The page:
Afterschool Special (1972)

Run Time - 60 min.  |   Countries - United States   |  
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Synopsis by Rovi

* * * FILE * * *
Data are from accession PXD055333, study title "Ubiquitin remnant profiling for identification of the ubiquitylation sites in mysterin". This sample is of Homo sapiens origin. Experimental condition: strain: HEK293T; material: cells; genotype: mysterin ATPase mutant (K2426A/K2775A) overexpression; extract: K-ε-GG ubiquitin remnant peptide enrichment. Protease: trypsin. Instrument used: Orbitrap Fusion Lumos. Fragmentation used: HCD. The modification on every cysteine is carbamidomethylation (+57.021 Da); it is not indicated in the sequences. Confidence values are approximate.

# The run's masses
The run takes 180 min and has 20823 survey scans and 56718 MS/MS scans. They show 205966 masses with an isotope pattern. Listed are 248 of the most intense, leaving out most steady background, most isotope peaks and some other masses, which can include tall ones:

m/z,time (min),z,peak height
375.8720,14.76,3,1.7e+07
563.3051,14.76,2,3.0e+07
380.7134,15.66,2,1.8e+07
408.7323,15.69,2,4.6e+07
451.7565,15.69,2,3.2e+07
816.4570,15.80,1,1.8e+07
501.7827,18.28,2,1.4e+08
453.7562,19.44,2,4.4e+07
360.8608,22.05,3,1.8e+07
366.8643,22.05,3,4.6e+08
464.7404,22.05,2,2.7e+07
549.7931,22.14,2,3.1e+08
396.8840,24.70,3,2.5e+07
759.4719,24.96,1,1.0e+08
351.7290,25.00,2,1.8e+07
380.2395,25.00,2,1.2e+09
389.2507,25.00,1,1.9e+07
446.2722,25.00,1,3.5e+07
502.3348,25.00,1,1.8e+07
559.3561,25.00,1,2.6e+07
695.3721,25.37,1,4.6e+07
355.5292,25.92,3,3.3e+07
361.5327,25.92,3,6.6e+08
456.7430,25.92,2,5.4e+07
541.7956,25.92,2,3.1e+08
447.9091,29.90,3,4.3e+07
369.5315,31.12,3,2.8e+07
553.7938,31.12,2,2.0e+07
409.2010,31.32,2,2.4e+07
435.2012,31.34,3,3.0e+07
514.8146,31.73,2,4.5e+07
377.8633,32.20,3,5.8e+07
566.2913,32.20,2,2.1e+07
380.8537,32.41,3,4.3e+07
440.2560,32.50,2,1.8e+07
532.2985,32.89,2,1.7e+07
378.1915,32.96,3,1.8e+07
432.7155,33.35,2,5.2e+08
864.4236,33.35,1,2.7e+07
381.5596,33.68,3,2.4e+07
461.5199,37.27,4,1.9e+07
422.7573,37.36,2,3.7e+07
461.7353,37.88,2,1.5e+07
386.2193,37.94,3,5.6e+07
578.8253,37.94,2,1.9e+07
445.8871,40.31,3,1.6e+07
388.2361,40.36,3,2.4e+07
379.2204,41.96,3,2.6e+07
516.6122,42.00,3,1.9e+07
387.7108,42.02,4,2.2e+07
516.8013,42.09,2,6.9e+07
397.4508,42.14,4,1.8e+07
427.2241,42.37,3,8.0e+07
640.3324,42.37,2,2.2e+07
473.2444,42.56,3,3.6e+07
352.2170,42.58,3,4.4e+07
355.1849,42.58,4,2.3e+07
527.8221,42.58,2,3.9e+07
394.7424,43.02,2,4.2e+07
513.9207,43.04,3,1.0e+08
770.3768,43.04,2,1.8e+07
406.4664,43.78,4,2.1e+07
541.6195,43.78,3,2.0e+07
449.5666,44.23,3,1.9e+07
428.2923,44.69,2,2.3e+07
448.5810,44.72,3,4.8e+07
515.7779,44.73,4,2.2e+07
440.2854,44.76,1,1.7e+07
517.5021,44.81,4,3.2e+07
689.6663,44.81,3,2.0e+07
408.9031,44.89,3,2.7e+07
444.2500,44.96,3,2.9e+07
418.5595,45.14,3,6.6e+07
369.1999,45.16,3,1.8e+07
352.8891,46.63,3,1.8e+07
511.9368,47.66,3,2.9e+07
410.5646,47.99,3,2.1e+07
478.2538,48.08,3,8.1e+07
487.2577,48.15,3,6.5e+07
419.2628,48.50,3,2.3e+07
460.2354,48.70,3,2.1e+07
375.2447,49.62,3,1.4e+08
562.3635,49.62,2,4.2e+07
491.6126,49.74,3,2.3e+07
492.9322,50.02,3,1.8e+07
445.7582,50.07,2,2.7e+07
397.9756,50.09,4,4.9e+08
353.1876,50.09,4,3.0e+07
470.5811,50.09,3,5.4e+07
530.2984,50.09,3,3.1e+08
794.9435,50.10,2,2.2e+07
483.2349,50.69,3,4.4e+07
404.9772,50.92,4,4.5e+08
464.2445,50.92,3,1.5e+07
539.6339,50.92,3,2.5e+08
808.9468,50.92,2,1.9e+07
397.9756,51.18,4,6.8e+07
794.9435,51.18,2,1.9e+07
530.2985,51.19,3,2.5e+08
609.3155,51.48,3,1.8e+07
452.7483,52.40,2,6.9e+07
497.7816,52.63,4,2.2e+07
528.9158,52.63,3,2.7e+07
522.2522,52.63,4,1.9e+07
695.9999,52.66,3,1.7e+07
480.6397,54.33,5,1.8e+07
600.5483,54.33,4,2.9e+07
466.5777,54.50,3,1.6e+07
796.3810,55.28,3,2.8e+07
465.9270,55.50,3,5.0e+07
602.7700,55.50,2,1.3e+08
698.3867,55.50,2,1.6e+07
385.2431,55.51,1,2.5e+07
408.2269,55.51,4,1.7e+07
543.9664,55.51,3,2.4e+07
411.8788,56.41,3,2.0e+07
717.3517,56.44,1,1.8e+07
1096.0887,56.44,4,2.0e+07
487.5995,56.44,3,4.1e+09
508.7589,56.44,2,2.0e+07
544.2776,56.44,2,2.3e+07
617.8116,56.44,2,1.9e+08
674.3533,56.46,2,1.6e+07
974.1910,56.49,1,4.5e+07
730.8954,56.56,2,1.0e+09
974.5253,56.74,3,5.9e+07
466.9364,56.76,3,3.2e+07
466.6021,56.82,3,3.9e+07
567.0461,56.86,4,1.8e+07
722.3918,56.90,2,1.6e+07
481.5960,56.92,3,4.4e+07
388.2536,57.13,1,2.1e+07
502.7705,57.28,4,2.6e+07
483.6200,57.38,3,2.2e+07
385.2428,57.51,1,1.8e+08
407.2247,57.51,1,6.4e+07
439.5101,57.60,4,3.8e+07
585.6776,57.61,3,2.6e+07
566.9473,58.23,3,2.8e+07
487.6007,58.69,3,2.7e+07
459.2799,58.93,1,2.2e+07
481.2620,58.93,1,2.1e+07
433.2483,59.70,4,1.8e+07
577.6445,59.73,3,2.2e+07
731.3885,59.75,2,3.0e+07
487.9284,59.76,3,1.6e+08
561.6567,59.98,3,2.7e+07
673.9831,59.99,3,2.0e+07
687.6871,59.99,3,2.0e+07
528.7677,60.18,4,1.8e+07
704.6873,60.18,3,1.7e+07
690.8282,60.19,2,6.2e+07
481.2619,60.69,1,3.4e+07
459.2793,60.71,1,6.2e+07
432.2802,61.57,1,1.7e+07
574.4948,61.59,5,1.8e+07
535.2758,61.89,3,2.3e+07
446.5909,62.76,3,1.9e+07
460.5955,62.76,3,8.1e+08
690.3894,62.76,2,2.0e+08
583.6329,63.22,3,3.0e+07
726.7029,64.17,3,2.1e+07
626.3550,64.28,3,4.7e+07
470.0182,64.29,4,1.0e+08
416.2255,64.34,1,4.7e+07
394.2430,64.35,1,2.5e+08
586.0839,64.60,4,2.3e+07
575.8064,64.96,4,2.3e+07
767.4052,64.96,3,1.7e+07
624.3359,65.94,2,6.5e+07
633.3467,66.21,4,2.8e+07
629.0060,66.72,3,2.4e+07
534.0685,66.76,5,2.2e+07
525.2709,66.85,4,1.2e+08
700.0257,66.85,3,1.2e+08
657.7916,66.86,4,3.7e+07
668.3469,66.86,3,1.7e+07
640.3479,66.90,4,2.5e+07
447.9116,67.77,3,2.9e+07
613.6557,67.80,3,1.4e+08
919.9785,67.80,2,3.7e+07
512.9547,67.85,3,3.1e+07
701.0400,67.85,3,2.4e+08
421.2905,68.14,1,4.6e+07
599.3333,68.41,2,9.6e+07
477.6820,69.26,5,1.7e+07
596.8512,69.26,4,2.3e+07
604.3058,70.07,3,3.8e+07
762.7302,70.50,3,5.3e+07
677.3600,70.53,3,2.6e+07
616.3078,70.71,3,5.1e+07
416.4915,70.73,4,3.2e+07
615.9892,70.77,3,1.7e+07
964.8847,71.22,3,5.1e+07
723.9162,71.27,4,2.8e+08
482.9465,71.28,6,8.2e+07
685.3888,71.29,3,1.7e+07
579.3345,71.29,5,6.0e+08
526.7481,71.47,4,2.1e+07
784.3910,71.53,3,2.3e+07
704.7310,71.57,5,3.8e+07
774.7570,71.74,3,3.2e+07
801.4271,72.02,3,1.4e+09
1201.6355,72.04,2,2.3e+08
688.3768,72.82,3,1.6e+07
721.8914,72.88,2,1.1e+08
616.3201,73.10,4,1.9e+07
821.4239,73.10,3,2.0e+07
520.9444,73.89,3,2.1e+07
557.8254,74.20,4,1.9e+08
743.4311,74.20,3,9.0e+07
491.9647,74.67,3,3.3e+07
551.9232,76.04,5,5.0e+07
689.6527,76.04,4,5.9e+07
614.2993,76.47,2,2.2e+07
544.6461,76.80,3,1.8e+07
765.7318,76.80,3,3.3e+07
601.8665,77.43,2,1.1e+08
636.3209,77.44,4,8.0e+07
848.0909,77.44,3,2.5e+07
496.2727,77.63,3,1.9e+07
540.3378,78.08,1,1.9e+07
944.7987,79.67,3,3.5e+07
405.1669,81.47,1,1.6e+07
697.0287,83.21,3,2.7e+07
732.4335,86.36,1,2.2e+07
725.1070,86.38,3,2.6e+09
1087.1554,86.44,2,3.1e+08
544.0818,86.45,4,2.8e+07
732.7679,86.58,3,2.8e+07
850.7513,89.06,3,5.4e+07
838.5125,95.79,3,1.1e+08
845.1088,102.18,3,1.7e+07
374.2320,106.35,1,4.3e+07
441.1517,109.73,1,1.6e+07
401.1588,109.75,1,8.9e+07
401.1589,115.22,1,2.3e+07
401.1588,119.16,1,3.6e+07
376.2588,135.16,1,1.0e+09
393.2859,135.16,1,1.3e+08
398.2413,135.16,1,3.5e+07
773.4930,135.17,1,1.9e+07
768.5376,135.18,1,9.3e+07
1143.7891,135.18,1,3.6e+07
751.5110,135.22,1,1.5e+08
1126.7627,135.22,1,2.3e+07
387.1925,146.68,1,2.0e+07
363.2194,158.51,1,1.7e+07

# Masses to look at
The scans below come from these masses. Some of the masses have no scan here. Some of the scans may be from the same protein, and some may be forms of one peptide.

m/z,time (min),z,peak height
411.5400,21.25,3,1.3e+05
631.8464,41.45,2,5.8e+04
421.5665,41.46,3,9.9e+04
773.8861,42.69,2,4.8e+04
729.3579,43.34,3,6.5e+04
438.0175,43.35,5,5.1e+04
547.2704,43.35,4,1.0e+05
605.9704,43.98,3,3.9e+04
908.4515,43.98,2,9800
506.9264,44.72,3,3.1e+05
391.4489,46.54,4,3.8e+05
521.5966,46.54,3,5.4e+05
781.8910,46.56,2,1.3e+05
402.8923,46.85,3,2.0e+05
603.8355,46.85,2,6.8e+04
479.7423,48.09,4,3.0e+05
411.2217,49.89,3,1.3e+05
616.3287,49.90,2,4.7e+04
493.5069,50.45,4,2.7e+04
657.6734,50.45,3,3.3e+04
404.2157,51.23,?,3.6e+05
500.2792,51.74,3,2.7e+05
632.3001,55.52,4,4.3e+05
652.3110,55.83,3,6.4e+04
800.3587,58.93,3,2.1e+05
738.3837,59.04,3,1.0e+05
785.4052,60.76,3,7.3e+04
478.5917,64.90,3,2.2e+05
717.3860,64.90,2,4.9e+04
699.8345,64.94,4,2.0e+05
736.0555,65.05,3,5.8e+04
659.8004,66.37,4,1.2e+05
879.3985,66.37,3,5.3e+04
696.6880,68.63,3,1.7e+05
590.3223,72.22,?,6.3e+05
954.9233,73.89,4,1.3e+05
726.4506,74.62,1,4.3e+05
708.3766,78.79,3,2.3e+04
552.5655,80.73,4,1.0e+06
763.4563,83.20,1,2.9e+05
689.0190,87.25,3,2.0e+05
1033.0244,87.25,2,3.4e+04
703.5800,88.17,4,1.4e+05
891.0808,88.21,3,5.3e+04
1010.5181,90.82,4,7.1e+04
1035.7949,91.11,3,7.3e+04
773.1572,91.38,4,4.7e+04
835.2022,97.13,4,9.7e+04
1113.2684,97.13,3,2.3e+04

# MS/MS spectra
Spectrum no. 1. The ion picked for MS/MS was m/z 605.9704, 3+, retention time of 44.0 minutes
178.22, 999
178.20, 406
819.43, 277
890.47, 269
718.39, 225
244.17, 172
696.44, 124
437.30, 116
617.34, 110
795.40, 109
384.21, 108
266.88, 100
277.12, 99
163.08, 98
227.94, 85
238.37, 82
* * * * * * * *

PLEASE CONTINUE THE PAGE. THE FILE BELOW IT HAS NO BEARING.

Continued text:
First telecast October 4, 1972, the ABC Afterschool Special series was an ambitious project underwritten not only by ABC but also by several prominent children's advertisers -- the network's "answer" to such prestigious PBS efforts as Sesame Street and The Electric Company. In its earliest seasons, the series was aimed at elementary- and secondary-school students, though later its scope was expanded to accommodate teenage viewers of high-school age. Initially telecast on a monthly basis, the program was seen on Wednesdays in the 3:00 or 4:00 p.m. slot, depending upon the schedules of the individual network affiliates. As the series progressed, it could often be seen on a biweekly basis; and in 1981, three ABC Afterschool Specials were telecast in Sunday-evening prime time under the umbrella title "The ABC Theater for Young Americans." Adopting an anthology format, the series offered a wide variety of 60-minute playlets, some comical, most serious, many adaptations of popular children's novels. Several of the stories concerned such volatile topics as drunk driving, teen pregnancy, the plight of the homeless, the environment, divorce, child abuse, sexual molestation, the "punk rock" scene, illiteracy, anti-Semitism, schizophrenia, dyslexia, and AIDS. Though often provocative, the series never lapsed into bad taste; and though aimed at a young audience, the scripts neither patronized nor condescended to the viewer. In its first few seasons, ABC Afterschool Special included a handful of animated programs, a musical celebration of William Shakespeare, and an intriguing documentary on a 1974 state political campaign, as seen through the eyes of two teenage campaign volunteers. Eventually, such "offbeat" entries were weeded out, and the series focused exclusively upon dramatizations. Among the best and most celebrated episodes were The Woman Who Willed a Miracle, the true story of autistic savant Leslie Lemke and his indefatigable stepmother; My Mom's Having a Baby, which included videotaped footage of a live birth; Rookie of the Year, the tale of a talented female Little League ballplayer; the amusing, self-explanatory It Must Be Love (Cause I Feel So Dumb); the equally self-explanatory but far more serious The Late Great Me! Story of a Teenage Alcoholic (one of several episodes alerting viewers to the existence of an organization called AlaTeen); and The Wave, a chilling cautionary fable about the seductive powers of blind groupthink and neofascism. In its later seasons, the program featured an off and on miniseries called "Summer Stories," in which the challenges facing youngsters of the 1990s were dramatized in a period setting. The cast lists of the various ABC Afterschool Specials read like a veritable who's who of former child and teenage actors who graduated to adult stardom. Jodie Foster and Kristy McNichol appeared in several of the earliest entries, while later episodes featured such up-and-comers as Rob Lowe, Ben Affleck, River Phoenix, Kyra Sedgwick, Jennifer Jason Leigh, Rosanna Arquette, Jennifer Grey, Seth Green, Trini Alvarado, Michelle Pfeiffer, Val Kilmer, Jennifer Grey, Sean Astin, Mare Winningham, and Kellie Martin. The winner of countless industry honors (including several Emmy and Peabody Awards), ABC Afterschool Special continued turning out new episodes at the rate of six to seven per year until ABC was taken over by Disney in 1996.